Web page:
The key sentiment behind The Invisible's new album, Patience, is a sense of "joy and gratitude for being alive." The experiences of the three members of the band since the release of their last album, both individually and collectively, mean that the group "have gained a deeper understanding of the value of life." In some sense, you could argue that this is what music, at its most basic, does – it lifts us up, it celebrates, it is a distillation of the very best of life and living.
As a group, Dave Okumu (guitar, vocals), Tom Herbert (bass & synthesizer) and Leo Taylor (drums), have been involved in this celebration for almost a decade now, though their musical collaborations stretch back further still. The trio met as teenagers, and, over the next ten yeas or so, they crossed over again and again, gigging, jamming, working as session players and supporting each other's band projects.
Third album, Patience, grows out of all the experiences the group have had since Rispah. Joyous without losing any of its intelligence or compositional rigour, the basis for many of the tunes came from a couple of long trips Okumu made to LA, where he made connections in the West Coast beat scene and discovered "an ease and freedom that I plugged into." Coming back to London, the trio worked on his basic compositions until they were a complete expression of the collective.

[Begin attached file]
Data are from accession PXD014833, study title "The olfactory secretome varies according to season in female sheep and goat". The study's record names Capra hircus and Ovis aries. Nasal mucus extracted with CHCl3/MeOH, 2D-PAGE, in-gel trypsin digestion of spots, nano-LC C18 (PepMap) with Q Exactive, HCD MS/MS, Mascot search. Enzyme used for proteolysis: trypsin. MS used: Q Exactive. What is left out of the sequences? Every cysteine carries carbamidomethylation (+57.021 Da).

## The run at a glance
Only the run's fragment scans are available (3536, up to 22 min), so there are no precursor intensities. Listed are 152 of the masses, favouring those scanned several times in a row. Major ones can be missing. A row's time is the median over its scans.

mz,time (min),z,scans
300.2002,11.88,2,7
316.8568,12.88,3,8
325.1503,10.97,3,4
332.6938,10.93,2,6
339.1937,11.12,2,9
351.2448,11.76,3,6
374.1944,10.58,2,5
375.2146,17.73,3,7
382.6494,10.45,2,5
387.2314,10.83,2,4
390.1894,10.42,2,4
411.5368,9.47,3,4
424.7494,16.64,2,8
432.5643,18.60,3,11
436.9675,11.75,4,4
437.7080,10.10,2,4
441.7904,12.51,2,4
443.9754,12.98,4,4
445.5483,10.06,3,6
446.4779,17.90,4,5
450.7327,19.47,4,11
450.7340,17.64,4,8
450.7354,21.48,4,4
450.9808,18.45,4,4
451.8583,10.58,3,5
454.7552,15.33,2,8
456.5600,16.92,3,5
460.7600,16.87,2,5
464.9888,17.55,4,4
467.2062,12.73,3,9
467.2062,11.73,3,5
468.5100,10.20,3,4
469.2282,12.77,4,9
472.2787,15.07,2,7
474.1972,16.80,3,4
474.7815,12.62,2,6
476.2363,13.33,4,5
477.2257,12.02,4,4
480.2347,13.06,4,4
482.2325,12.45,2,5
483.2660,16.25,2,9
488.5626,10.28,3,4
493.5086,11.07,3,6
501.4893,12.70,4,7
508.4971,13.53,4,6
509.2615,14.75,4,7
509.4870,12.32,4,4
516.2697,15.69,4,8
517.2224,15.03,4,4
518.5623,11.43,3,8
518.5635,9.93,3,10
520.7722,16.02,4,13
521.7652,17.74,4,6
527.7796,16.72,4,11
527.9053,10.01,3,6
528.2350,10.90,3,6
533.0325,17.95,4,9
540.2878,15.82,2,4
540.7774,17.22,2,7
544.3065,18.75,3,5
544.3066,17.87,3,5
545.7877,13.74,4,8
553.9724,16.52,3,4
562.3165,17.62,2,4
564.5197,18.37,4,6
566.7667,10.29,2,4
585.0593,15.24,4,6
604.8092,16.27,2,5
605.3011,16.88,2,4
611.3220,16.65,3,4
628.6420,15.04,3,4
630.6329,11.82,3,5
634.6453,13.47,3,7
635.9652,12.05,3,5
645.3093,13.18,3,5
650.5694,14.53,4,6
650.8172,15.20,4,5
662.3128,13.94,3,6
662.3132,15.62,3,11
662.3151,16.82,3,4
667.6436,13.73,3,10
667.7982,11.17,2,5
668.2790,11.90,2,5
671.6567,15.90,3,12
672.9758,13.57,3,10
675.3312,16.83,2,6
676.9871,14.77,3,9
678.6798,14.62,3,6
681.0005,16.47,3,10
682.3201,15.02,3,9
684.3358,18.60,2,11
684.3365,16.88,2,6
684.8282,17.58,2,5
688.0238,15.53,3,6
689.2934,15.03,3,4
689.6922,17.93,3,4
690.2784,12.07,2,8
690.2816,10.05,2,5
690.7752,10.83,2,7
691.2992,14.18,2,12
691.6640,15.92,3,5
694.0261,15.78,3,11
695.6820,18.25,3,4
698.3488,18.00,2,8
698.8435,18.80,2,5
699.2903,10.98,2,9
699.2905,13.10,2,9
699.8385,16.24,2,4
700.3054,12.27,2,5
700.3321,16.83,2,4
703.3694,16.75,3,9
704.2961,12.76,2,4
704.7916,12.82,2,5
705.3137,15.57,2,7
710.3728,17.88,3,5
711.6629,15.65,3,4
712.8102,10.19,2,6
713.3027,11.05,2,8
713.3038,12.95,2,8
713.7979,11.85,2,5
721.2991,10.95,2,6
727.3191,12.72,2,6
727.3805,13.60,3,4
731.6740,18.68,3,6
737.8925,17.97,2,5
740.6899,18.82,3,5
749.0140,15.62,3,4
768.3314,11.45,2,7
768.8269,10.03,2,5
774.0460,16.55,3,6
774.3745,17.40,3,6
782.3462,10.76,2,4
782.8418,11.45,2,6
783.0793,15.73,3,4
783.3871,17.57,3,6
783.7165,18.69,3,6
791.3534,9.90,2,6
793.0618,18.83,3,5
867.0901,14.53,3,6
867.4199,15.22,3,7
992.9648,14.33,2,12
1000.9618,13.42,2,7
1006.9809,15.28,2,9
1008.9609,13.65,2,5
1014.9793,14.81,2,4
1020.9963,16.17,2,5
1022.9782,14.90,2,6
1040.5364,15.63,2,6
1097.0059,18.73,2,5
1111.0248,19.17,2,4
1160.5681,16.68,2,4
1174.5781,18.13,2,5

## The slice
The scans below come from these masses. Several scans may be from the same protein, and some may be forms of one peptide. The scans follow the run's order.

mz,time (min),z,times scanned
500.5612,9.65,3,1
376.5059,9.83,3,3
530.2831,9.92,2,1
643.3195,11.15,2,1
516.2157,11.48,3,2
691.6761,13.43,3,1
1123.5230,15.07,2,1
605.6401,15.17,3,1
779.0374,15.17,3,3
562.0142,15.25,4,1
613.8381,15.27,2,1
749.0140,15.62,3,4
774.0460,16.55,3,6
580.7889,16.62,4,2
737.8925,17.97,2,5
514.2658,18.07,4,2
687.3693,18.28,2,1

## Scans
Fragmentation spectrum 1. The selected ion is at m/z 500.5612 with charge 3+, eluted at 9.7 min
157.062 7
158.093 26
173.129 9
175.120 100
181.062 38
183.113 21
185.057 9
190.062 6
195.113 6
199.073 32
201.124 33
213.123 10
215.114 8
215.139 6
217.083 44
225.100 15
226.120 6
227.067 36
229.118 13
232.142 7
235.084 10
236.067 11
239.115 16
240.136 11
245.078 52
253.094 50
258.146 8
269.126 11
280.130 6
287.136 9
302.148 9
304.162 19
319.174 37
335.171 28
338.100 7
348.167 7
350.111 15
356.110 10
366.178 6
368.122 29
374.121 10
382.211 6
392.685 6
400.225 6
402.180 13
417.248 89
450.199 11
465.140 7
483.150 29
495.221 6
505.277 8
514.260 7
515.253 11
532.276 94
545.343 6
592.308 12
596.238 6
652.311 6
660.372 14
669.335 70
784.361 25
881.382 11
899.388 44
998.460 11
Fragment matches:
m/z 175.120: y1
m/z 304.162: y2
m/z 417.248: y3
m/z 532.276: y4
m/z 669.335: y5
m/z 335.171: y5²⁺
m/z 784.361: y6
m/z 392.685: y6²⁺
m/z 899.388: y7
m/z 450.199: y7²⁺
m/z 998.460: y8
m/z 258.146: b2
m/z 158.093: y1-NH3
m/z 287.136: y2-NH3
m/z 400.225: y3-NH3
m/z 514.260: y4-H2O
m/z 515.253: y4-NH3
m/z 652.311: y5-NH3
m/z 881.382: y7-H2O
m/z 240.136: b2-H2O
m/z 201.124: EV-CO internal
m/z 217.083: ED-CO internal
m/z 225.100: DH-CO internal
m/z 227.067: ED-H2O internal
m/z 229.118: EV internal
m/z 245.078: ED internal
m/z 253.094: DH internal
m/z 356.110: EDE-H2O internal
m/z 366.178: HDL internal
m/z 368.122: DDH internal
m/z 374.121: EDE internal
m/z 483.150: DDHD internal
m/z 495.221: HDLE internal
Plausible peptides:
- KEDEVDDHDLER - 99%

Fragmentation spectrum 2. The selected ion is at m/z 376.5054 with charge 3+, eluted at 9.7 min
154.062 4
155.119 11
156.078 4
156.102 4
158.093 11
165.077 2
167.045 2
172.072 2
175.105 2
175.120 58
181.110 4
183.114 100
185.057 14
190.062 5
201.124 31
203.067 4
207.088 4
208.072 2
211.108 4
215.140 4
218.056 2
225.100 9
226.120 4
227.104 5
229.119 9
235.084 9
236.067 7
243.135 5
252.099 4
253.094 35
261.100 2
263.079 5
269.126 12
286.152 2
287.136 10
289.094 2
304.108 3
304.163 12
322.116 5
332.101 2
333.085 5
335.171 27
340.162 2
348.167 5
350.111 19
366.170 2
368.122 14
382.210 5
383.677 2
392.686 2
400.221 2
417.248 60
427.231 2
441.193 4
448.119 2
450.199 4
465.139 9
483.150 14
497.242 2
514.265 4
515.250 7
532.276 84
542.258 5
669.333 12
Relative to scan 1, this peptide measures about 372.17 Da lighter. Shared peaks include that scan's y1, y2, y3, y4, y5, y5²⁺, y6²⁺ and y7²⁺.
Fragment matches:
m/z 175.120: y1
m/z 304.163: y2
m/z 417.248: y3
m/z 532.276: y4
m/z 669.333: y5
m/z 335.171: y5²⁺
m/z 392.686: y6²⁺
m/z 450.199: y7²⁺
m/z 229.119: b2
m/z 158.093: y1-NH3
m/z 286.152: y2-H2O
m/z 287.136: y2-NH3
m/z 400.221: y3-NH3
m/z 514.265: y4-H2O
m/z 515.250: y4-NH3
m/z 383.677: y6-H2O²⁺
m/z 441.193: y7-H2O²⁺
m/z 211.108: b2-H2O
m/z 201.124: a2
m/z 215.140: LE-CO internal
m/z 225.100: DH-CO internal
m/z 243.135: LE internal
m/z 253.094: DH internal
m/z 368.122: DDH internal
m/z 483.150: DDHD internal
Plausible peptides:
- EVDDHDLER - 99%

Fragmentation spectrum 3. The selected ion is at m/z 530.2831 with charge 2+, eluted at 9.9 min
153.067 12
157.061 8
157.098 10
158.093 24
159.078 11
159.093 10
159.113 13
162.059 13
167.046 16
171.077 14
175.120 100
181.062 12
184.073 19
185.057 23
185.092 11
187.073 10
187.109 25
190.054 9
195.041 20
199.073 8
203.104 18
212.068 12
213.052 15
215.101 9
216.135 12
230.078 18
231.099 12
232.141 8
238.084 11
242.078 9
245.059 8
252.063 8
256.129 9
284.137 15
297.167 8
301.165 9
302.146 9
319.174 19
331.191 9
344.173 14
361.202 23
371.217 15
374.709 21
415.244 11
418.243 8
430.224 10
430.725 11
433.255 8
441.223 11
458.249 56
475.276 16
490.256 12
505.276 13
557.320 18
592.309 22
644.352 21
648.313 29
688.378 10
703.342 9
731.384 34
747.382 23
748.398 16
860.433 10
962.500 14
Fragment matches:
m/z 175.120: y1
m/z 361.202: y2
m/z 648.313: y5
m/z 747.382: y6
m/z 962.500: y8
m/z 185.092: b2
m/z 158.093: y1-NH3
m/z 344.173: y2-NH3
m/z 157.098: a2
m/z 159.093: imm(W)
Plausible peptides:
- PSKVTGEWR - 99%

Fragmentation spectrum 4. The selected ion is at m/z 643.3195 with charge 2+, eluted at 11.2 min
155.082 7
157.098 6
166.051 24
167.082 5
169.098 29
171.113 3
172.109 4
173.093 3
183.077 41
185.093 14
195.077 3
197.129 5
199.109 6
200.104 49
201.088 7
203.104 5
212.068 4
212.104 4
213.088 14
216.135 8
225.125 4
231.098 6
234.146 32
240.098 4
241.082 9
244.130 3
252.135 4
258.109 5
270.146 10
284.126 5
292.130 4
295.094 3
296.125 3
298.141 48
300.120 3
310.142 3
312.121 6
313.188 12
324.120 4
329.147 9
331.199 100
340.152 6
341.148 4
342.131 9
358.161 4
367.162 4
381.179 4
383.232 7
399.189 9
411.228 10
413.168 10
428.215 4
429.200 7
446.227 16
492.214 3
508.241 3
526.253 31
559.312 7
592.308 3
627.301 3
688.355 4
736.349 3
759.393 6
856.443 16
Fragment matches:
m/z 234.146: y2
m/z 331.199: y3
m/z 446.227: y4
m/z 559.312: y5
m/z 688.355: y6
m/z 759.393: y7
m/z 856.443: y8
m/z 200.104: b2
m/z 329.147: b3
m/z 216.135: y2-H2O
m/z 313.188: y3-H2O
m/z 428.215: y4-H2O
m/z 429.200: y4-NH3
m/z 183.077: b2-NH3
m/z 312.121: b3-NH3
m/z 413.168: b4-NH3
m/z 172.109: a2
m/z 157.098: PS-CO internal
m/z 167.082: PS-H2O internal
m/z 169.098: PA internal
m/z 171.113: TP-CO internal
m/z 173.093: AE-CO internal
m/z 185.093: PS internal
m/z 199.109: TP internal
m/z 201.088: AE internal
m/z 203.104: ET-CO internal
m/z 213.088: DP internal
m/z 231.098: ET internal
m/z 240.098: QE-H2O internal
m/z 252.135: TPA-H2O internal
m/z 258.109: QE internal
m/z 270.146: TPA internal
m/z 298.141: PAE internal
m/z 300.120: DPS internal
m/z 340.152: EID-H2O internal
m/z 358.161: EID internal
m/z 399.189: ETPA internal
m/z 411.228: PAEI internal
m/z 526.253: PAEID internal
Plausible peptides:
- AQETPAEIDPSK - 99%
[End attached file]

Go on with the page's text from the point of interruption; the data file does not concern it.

The album is both more concentratedly the Invisible and more open to others. Buoyed by his experiences working on other projects, for the first time Dave took on production duties with his own band. But on the other hand, the group have also, for almost the first time, asked in their friends and associates to collaborate with them. Jessie Ware (on the utterly gorgeous "So Well"), Anna Calvi, Rosie Lowe, Connan Mockasin and Sam Shepherd (Floating Points) have all added their touches to this remarkable new album.
The record takes its title from an unfashionable but profound idea – that, if we want to solve problems we have to be prepared to work and to wait rather than expecting instant results. It was an idea clarified when Dave found himself playing in Paris only a week after the gun attacks which ripped through the city on November 13th 2015. On his way home he read an interview with the Canadian astronaut Chris Hadfield in which he talked about a realization that could only have come to him in space: "What started seeping into me on, I don't know, my second-thousandth time around the world, seeing all the ancient scars, was the incredible temporal patience of the world."
The result of all these experiences - the collaborations, the new confidence, the group's belief in celebrating life - is a record which seems set to take The Invisible from London's best kept secret (almost a dictionary definition of musician's musicians) to the much wider, broader audience that their beautiful work deserves. Good things come to those who wait...